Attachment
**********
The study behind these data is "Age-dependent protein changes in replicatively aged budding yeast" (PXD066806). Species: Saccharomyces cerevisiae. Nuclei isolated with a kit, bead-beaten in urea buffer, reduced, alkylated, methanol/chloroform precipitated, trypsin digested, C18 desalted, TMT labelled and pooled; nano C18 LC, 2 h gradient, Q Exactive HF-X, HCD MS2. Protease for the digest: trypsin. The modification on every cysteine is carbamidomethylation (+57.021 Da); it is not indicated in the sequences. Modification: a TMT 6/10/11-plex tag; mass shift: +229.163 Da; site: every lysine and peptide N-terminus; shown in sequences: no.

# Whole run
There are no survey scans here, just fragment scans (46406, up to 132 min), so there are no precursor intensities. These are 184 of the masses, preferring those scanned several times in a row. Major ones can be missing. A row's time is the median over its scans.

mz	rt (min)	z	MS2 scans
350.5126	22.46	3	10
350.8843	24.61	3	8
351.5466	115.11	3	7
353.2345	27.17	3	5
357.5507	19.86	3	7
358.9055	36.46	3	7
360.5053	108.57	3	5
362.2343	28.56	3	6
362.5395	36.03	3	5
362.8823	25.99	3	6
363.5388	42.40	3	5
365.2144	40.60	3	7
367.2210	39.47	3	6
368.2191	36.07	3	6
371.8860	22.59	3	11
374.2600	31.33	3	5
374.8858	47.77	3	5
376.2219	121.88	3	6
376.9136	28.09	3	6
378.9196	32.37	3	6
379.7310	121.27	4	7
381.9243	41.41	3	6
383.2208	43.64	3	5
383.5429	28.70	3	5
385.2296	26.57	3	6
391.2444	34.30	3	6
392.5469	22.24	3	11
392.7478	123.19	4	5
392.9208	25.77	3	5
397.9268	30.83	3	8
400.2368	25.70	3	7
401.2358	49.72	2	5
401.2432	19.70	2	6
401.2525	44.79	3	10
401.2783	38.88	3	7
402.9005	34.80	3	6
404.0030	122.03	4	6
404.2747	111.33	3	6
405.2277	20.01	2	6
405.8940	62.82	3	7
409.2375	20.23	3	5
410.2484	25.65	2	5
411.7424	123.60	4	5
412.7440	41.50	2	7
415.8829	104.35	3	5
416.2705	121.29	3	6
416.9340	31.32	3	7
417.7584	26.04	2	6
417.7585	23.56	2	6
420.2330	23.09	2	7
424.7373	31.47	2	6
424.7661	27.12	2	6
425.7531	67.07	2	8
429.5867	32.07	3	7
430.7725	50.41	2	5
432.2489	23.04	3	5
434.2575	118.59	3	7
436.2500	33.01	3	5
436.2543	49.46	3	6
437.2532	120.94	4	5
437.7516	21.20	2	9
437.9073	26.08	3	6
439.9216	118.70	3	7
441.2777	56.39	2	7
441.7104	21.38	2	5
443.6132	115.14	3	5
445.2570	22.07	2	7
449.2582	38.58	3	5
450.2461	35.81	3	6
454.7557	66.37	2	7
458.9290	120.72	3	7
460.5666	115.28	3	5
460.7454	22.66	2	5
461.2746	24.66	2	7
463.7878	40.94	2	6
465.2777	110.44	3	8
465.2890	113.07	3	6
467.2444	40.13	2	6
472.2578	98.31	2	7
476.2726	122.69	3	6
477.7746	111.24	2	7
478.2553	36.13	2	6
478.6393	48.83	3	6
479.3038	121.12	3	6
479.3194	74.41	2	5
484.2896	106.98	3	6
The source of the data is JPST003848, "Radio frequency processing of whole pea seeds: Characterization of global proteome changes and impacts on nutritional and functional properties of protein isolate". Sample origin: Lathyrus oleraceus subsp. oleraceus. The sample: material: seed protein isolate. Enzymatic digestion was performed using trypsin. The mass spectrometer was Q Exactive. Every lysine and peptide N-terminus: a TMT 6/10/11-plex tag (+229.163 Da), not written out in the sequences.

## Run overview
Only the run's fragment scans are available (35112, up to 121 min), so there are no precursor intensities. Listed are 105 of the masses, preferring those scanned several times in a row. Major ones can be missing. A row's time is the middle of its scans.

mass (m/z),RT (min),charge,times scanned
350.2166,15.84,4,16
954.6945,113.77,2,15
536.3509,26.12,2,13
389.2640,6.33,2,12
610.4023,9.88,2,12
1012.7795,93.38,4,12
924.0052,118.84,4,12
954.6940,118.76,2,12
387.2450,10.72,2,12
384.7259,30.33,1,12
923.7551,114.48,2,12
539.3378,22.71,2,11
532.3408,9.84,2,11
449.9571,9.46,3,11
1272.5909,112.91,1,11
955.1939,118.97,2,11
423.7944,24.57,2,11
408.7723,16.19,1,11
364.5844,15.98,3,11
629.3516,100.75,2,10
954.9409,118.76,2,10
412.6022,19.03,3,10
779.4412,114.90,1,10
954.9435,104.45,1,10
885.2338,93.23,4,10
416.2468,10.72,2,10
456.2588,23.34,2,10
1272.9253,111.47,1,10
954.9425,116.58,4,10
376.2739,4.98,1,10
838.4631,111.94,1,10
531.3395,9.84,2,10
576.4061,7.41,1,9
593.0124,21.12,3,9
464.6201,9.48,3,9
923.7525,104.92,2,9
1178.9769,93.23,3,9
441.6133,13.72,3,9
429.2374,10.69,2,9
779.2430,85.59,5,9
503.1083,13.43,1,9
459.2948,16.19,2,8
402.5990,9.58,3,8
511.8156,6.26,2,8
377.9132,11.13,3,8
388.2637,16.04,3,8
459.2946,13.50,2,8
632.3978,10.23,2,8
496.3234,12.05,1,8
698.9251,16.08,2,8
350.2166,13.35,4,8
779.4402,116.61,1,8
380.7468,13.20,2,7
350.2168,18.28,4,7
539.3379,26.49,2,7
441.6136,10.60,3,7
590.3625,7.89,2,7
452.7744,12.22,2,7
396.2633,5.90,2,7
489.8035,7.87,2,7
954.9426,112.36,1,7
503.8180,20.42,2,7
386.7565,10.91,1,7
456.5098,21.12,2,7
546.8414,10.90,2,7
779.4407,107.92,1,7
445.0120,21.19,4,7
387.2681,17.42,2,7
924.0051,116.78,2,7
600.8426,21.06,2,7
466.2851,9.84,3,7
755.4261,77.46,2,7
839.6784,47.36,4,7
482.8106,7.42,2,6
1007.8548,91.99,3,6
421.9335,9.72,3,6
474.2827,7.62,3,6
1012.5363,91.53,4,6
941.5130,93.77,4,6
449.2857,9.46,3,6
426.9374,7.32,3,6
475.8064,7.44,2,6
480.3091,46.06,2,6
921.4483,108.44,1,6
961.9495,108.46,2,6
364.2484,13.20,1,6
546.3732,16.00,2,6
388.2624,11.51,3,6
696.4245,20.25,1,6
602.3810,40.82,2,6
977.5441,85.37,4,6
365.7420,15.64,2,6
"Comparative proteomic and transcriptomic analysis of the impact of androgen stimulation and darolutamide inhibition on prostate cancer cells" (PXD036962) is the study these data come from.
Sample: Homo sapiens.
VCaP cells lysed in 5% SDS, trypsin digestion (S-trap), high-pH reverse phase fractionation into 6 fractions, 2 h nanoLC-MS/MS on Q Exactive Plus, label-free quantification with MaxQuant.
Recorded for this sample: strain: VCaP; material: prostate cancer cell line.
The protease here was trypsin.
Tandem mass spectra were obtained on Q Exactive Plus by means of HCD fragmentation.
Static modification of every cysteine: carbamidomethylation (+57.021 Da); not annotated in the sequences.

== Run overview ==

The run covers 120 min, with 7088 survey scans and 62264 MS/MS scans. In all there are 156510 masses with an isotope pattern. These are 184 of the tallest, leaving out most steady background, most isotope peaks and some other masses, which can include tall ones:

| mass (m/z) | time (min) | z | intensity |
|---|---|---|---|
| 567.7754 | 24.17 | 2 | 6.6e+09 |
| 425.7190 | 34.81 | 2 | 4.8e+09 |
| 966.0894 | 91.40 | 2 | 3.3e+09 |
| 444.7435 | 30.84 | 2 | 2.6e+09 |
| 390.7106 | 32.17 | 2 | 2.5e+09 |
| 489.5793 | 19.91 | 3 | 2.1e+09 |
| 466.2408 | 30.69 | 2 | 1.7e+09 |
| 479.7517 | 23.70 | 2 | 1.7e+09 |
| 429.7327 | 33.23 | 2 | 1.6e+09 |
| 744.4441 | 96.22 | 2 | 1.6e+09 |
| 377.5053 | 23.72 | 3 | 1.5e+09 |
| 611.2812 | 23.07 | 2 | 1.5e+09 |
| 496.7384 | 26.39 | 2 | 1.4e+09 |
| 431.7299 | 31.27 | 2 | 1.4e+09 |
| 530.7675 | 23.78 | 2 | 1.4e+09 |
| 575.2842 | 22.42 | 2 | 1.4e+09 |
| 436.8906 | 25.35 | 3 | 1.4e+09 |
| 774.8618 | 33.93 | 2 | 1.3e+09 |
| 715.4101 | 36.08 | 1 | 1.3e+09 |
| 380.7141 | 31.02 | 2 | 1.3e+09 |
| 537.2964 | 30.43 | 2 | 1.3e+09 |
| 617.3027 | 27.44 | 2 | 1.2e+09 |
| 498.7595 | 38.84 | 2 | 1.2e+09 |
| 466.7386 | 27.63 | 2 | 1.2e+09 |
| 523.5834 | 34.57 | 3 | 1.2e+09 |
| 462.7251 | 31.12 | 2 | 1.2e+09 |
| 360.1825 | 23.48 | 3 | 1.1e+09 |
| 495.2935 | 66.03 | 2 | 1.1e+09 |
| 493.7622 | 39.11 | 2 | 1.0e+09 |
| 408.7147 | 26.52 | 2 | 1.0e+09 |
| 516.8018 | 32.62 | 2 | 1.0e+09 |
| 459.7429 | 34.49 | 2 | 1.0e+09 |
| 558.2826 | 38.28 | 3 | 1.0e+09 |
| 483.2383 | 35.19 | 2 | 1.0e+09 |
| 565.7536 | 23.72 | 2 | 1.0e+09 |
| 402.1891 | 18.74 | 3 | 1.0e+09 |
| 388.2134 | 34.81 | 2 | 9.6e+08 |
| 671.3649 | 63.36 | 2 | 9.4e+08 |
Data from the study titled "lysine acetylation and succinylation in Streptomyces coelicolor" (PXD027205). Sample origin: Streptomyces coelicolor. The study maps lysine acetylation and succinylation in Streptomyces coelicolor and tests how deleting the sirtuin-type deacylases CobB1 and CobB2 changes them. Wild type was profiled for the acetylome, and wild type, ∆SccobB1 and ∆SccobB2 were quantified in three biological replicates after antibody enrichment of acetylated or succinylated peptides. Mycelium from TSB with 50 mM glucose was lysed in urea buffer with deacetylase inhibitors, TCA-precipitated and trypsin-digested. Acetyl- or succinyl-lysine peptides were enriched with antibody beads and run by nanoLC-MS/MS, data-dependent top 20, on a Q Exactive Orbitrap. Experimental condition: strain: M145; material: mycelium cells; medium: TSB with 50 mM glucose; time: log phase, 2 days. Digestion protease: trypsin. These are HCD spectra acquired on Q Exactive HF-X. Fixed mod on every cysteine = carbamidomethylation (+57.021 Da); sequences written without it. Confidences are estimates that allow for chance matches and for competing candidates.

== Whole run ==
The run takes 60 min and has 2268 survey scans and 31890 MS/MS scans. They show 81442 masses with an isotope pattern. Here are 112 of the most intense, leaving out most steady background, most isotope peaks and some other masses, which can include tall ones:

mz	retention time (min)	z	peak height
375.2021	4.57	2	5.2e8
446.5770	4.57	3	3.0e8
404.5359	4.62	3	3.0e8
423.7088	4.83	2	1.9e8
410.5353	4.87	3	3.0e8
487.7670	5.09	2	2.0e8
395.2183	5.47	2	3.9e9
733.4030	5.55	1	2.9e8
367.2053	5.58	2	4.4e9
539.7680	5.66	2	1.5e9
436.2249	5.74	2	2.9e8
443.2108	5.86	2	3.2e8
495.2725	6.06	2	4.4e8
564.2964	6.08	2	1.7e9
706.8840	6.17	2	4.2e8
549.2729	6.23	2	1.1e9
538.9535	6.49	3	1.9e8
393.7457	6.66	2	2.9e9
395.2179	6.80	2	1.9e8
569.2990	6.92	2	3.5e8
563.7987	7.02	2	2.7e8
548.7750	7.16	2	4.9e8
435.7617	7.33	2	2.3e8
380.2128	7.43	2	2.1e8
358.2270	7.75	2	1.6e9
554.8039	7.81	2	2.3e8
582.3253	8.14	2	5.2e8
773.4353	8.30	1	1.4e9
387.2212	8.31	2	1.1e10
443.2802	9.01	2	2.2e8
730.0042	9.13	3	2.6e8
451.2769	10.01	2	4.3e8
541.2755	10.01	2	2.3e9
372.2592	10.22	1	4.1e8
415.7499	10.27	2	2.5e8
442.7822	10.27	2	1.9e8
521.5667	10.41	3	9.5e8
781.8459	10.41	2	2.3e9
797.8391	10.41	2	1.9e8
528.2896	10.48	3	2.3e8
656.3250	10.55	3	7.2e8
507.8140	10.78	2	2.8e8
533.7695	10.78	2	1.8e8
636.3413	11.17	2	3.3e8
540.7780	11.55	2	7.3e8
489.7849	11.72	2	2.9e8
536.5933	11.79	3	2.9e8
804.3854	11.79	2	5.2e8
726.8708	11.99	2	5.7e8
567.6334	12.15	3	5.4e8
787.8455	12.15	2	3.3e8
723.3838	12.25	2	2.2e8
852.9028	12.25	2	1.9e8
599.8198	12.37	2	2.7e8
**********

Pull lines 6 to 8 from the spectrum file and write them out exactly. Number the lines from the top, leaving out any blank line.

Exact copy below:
350.8843	24.61	3	8
351.5466	115.11	3	7
353.2345	27.17	3	5